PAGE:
The U.S. Immigration and Customs Enforcement, known as ICE, estimated the cartel made an estimated $5 billion (£3.37bn) profit from their trade over the past few years.

    Agents involved in Operation Pacific Rim said on Friday that the gang trafficked cocaine to every continent except Antarctica, with drugs bound for Europe and Britain smuggled through Spain.

    They believe the gang were responsible for almost half of the cocaine on American streets, or more than 912 tonnes with an estimated street value of about $24 billion (£16.2 billion).

    The drug cartels buy coca from Colombia's peasant farmers for about £250 per pound. After being refined into cocaine, the same quantity can then be sold for about £15,000 in Europe.

    They were said to have made so much money they could not launder it all, CBS News reported.

    Among those arrested were kingpins, "Don Claudio” in eastern Columbia and "Don Lucho", who was captured in Argentina. Both are now awaiting extradition back to the US.

    Agents and Colombian authorities are continuing their hunt for other cartel members.

    The arrests follow that of one of Colombia's most wanted drugs barons, known as "Don Mario", who was captured near his jungle lair in April, during another major strike against the cocaine trade.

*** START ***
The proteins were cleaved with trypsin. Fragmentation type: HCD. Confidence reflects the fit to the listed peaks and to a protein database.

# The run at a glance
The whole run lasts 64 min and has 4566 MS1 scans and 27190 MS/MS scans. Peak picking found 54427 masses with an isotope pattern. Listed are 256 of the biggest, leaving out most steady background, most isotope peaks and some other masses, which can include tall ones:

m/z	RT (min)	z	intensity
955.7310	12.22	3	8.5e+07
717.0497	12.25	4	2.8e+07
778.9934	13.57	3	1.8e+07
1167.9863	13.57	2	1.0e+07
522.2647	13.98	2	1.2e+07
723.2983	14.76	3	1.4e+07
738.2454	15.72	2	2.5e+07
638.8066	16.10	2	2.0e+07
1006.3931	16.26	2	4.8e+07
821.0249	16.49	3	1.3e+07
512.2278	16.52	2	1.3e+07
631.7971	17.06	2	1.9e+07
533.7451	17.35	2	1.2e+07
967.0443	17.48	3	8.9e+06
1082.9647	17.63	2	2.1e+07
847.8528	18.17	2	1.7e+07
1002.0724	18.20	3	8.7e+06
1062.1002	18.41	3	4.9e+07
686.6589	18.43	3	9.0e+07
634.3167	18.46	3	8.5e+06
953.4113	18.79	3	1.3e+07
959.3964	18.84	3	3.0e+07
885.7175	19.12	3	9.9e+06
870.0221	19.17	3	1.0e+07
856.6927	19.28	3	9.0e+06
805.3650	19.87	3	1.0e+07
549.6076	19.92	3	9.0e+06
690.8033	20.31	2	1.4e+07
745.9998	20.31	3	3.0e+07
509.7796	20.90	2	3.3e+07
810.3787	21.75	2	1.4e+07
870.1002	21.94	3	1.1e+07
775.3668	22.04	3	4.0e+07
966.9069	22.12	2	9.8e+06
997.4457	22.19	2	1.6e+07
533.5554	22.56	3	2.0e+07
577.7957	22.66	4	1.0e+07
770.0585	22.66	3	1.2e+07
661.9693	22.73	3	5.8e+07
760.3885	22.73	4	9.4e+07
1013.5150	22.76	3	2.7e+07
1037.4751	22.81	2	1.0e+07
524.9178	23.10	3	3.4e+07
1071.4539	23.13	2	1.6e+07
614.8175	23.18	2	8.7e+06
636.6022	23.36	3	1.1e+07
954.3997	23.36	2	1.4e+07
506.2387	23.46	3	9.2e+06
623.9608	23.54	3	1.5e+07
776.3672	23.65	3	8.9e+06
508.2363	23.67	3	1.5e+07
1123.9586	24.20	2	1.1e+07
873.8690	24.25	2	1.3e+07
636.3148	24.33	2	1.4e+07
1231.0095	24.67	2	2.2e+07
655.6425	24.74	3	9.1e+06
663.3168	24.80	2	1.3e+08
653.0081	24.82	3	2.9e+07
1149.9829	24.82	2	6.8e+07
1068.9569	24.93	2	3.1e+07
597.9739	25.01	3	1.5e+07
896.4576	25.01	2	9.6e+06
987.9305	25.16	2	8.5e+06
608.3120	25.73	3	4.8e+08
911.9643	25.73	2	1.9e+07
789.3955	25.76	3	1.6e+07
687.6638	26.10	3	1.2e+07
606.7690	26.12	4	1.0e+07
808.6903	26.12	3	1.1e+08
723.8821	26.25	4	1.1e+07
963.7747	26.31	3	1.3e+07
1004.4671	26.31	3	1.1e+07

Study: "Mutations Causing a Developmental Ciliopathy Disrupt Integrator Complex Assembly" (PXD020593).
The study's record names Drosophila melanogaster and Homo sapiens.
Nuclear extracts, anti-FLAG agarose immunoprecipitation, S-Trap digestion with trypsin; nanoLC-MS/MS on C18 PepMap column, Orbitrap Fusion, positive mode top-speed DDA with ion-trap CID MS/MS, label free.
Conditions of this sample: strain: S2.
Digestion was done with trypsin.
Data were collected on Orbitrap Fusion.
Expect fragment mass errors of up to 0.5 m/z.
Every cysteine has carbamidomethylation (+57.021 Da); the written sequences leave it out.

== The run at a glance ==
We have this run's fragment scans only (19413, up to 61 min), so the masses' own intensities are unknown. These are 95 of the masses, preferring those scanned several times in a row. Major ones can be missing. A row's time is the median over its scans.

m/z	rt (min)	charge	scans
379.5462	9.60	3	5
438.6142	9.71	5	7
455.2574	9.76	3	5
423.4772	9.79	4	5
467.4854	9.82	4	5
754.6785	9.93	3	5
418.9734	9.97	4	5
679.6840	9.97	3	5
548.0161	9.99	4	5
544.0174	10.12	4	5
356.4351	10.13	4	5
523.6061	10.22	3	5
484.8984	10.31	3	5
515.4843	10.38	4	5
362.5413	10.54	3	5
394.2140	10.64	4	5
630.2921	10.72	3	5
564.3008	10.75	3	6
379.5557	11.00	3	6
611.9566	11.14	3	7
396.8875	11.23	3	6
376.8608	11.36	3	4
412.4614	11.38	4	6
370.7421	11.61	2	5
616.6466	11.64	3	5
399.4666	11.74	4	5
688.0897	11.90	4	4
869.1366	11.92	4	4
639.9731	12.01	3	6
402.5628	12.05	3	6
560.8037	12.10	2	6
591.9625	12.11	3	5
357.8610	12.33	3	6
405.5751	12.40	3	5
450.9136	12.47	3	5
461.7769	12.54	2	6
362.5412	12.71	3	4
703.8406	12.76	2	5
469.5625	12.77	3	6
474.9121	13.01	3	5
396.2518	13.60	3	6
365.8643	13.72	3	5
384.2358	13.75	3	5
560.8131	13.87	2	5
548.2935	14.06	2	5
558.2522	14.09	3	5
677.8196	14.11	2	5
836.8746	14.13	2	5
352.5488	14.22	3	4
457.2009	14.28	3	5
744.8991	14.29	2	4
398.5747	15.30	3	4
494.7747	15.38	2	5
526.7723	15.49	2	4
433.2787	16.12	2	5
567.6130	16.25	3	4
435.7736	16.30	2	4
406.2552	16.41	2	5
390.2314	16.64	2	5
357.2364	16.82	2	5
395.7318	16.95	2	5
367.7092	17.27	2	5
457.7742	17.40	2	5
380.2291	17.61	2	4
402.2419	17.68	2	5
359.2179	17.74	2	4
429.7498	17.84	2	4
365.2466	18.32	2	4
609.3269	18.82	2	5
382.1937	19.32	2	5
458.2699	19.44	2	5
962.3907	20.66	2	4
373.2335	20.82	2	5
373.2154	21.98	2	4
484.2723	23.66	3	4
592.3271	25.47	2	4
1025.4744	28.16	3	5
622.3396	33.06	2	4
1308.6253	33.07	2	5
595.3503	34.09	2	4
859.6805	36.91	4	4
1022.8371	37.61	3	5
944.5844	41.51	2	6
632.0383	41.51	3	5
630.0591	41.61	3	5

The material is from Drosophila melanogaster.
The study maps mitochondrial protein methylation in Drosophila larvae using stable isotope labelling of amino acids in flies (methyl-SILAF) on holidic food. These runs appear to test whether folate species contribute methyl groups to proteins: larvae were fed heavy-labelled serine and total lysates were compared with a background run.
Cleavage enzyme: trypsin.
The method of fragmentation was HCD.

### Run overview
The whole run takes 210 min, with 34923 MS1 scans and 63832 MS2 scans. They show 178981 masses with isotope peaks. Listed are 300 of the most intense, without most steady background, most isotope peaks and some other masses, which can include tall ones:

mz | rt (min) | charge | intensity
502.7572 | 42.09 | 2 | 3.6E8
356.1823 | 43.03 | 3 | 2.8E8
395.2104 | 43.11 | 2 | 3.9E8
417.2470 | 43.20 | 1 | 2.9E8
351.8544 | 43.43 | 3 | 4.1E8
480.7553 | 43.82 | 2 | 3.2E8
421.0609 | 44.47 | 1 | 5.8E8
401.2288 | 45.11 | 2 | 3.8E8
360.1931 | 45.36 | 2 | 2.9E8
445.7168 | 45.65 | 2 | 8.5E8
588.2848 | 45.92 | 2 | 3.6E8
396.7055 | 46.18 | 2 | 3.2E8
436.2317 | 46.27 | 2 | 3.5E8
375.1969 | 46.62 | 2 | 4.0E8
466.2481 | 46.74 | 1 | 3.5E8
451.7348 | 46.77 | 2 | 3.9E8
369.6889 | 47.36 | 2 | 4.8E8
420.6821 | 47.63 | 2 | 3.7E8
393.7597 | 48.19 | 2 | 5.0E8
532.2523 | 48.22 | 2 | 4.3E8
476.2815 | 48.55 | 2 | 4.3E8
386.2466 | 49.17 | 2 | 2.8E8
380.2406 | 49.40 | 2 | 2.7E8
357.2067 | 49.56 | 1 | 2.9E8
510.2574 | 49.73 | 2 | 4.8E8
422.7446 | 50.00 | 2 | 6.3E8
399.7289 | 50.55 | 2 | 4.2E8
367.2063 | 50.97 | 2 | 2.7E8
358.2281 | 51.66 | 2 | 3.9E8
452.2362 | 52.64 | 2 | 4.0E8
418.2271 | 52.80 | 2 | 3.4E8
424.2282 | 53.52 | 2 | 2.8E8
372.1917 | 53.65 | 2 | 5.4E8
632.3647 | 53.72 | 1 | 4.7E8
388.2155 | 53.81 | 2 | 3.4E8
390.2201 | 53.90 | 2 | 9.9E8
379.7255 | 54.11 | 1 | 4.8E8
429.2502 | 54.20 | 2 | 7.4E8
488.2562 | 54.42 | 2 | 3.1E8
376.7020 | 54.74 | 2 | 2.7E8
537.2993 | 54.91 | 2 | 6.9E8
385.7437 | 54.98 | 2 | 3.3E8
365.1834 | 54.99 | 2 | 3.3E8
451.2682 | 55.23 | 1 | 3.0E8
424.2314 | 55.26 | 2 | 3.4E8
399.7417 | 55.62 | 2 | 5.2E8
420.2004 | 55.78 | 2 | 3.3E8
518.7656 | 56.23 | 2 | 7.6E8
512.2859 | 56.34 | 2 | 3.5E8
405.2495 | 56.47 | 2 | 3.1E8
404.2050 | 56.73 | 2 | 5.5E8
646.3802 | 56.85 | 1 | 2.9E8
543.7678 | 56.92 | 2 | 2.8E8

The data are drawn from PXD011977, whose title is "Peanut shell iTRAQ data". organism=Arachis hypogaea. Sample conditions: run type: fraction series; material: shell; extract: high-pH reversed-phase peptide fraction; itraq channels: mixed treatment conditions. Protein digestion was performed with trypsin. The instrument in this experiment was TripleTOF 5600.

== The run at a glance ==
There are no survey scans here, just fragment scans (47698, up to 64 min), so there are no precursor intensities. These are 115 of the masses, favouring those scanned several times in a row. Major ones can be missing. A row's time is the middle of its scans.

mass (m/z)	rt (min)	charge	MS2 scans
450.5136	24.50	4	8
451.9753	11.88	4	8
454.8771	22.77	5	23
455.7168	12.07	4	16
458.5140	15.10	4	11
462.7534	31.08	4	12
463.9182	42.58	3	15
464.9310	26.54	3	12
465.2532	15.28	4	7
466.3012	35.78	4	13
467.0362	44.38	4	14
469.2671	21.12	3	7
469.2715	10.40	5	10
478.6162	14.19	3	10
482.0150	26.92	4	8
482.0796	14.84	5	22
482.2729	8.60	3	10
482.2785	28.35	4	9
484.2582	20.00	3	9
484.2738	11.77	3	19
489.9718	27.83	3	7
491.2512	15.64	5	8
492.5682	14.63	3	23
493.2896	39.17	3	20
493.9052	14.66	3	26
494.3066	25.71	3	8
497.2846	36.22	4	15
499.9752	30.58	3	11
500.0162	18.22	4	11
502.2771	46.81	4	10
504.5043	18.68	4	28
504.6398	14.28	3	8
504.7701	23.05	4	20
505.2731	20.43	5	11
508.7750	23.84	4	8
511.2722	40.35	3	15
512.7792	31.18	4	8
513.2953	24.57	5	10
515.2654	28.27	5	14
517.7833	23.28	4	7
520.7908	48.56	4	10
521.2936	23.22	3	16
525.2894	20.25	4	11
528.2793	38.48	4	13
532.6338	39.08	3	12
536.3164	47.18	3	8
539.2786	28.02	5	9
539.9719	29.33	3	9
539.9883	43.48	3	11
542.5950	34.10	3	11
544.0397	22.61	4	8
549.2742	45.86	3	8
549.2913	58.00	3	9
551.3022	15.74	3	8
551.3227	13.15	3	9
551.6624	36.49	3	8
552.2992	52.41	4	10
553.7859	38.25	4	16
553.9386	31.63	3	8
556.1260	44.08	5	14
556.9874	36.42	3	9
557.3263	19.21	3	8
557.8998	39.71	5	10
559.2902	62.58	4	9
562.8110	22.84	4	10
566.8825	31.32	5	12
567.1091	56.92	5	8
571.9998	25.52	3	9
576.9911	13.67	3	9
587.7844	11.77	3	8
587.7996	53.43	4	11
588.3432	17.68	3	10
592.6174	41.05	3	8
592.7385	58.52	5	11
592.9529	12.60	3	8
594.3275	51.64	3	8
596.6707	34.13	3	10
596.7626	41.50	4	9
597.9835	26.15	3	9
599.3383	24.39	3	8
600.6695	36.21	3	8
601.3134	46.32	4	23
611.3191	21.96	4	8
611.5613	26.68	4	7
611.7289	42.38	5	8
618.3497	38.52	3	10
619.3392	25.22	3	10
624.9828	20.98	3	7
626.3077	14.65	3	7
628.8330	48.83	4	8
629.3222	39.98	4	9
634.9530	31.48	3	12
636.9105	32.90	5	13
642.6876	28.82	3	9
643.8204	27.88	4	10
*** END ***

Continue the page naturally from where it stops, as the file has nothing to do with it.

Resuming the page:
The cartel operated sophisticated drugs labs in the country’s jungles, engaged ruthless hit men and used submarines to transport the drugs all over the world.

    Their tentacles reach all over the globe, one ICE agent, who declined to be named, told the American broadcaster said.

    It's mind-boggling the kind of profit these guys were producing. They invest in businesses, big investments, apartment complexes, office buildings.

    But there's so much left over that they have to do something with this cash. Sometimes all that's left is to hoard it and hide it.

    William Brownfield, the U.S. Ambassador to Colombia, said the operation began last September at Buenaventura, a busy Colombian port, after officials intercepted a suspicious fertilizer container that was later found with more than $28million (£19million) worth of shrink-wrapped cash.

    An ICE spokeswoman was unavailable for comment as was a Colombian government spokesman.

    It is a significant boost to the American government’s high-profile war on drugs, after Barack Obama, the US President, announced a new push against central and South American drugs cartels.

    He last year declared that US would confront the drug cartels that were sowing chaos in our communities.

    It is also a significant victory for the Colombian government ahead of next week's second round of the local presidential elections.

    On Thursday, Antonio Maria Costa, the U.N. drug and crime czar warned that international crime syndicates posed a growing threat to global security.

    She told a high-level General Assembly meeting in New York that demand for illegal drugs, diamonds and other items is fueling transnational organised crime.
    By Andrew Hough
    18 Jun 2010